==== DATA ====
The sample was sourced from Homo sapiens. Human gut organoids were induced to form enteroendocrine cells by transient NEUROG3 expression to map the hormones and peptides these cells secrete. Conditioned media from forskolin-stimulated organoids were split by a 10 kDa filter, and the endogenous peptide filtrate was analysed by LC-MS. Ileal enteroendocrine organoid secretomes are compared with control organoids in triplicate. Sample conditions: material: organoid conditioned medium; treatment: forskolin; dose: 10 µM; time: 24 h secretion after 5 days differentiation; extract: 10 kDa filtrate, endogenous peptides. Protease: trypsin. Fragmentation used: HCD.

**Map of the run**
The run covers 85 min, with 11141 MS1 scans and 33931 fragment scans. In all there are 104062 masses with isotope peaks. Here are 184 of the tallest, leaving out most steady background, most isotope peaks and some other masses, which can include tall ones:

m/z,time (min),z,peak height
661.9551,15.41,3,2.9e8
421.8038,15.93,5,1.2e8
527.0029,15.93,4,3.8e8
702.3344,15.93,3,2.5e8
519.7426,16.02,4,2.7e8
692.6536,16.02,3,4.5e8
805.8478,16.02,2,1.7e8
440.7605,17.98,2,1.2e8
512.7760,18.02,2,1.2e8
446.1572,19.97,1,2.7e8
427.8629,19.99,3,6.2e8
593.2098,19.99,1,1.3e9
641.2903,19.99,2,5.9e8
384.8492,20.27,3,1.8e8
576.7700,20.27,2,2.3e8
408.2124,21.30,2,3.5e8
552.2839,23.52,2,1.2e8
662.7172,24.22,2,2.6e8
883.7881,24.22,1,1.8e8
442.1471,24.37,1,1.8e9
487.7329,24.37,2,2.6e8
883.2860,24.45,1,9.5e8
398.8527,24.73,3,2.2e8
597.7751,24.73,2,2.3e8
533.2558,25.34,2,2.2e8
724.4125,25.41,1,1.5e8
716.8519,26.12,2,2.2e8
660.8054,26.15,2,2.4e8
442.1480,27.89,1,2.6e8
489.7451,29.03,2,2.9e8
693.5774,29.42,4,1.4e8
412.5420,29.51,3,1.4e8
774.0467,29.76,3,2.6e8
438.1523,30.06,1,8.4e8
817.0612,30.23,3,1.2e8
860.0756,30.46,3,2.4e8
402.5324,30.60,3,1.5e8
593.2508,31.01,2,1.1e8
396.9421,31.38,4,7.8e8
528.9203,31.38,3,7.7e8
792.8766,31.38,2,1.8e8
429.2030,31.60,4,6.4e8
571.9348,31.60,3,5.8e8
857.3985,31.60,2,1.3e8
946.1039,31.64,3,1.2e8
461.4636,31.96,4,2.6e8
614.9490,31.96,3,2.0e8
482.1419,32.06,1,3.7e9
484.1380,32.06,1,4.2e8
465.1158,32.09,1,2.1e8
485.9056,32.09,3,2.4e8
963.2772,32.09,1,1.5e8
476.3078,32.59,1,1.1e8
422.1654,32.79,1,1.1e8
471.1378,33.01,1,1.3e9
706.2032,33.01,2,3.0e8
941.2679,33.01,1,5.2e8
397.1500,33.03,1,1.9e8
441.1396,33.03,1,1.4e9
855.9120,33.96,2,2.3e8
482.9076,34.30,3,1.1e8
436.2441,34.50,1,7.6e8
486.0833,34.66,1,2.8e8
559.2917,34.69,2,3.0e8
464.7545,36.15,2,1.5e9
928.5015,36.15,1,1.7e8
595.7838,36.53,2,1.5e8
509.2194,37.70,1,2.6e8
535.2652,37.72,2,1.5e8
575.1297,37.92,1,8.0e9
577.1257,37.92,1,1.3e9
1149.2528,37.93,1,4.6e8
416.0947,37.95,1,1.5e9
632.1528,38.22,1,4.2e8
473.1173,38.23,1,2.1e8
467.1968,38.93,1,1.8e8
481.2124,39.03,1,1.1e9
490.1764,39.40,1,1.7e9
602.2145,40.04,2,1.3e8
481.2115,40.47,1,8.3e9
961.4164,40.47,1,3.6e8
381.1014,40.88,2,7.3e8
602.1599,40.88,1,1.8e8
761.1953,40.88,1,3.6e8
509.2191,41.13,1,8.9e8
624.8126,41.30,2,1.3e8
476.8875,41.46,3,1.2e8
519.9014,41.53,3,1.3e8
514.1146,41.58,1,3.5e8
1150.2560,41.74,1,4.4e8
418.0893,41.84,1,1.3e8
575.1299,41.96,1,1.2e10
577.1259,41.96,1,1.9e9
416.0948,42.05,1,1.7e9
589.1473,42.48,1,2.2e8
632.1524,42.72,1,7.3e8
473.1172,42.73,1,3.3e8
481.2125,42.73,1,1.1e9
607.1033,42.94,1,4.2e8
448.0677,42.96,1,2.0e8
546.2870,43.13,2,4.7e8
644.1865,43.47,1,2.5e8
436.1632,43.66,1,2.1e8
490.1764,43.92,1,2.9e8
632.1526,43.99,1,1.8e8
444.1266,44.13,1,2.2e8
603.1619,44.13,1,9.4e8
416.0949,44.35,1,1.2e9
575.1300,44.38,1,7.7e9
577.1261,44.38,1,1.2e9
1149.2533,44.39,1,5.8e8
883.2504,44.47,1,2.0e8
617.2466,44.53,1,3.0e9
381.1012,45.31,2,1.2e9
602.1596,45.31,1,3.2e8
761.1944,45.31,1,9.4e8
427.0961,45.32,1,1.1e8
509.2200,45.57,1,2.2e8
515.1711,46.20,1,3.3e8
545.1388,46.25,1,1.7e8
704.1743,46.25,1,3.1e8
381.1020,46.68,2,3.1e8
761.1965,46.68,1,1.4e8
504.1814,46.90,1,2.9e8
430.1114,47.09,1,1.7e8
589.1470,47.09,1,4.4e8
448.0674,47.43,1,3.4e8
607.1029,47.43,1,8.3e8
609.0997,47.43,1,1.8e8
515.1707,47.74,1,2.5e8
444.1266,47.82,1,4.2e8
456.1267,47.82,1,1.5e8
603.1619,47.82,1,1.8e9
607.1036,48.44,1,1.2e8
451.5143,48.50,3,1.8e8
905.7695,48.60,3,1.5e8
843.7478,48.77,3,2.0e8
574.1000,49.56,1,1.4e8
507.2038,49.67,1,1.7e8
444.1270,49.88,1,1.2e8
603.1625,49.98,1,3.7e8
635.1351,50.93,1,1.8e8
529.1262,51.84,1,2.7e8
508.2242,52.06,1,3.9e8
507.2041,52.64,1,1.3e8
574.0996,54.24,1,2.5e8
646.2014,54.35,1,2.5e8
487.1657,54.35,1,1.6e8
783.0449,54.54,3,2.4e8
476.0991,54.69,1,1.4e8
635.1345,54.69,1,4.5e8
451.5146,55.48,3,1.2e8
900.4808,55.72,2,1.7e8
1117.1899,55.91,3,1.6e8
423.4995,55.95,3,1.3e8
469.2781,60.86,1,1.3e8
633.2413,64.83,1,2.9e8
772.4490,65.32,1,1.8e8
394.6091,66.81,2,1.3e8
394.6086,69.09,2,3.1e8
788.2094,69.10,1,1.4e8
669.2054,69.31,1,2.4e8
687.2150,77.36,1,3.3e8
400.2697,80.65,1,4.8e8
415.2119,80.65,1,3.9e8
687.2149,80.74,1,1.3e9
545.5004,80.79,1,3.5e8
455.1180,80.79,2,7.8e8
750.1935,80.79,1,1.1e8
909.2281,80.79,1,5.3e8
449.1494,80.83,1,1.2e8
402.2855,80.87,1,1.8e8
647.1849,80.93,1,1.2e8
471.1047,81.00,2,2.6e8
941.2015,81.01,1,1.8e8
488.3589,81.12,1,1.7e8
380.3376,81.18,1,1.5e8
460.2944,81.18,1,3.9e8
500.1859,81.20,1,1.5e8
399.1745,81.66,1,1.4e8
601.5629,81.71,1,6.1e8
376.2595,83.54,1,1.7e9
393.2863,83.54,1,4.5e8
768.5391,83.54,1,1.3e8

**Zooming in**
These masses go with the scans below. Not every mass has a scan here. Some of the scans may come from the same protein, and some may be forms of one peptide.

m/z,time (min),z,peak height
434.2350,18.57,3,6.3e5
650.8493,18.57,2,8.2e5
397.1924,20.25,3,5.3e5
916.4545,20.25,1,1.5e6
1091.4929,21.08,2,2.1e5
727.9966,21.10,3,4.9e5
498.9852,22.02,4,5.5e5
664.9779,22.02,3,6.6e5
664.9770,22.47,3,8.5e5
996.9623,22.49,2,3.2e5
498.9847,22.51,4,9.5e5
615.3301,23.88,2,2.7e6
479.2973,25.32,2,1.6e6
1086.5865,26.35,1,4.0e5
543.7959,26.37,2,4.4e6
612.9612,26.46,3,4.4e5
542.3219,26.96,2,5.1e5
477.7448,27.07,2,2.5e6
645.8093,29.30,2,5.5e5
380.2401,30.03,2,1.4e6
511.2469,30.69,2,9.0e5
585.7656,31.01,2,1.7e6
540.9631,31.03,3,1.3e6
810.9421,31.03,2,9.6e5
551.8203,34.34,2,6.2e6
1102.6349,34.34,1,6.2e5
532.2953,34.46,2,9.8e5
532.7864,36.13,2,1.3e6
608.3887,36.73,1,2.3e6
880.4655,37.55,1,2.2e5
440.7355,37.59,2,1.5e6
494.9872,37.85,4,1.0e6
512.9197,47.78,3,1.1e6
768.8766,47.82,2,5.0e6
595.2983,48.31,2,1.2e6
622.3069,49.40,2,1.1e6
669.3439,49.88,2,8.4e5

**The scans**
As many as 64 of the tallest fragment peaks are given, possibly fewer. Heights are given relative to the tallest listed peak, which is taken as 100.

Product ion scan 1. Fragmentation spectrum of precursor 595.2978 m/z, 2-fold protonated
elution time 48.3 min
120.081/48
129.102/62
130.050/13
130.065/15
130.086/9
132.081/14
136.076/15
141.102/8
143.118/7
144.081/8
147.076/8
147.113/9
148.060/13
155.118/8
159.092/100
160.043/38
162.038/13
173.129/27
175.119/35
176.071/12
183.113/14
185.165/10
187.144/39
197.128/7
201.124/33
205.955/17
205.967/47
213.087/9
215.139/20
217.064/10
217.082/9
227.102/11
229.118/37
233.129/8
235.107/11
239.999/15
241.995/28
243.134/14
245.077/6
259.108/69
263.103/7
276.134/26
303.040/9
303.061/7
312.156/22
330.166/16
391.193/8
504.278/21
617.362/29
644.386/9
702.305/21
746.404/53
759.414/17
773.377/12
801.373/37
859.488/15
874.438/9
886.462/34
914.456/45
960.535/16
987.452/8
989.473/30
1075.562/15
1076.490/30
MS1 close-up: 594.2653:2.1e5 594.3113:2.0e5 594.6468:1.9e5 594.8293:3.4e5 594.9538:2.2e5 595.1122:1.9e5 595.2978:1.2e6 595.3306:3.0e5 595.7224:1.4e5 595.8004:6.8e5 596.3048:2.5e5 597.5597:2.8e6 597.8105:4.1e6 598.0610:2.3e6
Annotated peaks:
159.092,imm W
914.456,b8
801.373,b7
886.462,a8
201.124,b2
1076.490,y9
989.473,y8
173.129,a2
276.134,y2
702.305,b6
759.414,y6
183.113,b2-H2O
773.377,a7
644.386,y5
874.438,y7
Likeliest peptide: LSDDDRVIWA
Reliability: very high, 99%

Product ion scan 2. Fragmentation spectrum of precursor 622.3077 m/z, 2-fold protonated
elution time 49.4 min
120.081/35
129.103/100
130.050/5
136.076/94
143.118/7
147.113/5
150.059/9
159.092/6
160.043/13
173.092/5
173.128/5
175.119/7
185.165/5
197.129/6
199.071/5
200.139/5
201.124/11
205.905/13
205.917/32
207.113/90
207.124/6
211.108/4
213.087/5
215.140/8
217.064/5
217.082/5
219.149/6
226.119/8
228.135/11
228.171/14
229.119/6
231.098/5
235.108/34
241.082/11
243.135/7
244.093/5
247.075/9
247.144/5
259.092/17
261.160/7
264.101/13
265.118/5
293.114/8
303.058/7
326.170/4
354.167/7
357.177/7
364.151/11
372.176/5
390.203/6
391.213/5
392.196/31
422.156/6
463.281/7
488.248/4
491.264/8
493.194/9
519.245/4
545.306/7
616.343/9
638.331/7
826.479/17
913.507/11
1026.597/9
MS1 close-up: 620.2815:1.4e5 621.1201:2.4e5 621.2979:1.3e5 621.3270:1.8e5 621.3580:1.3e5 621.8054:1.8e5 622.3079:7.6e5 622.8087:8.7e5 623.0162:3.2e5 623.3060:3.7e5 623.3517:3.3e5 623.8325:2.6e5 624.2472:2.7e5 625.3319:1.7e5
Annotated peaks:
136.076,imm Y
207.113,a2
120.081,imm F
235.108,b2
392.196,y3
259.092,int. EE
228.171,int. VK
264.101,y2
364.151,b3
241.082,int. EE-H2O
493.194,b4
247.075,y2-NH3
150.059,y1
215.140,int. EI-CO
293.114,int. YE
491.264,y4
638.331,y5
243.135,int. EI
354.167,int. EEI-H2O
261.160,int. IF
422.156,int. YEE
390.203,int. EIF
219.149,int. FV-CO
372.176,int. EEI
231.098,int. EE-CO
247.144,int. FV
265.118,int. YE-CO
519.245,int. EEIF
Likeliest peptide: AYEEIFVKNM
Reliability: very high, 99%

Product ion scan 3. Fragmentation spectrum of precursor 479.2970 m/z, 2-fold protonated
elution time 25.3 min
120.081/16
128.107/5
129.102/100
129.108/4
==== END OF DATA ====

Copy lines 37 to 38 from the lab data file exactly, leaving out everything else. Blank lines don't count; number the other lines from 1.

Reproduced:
774.0467,29.76,3,2.6e8
438.1523,30.06,1,8.4e8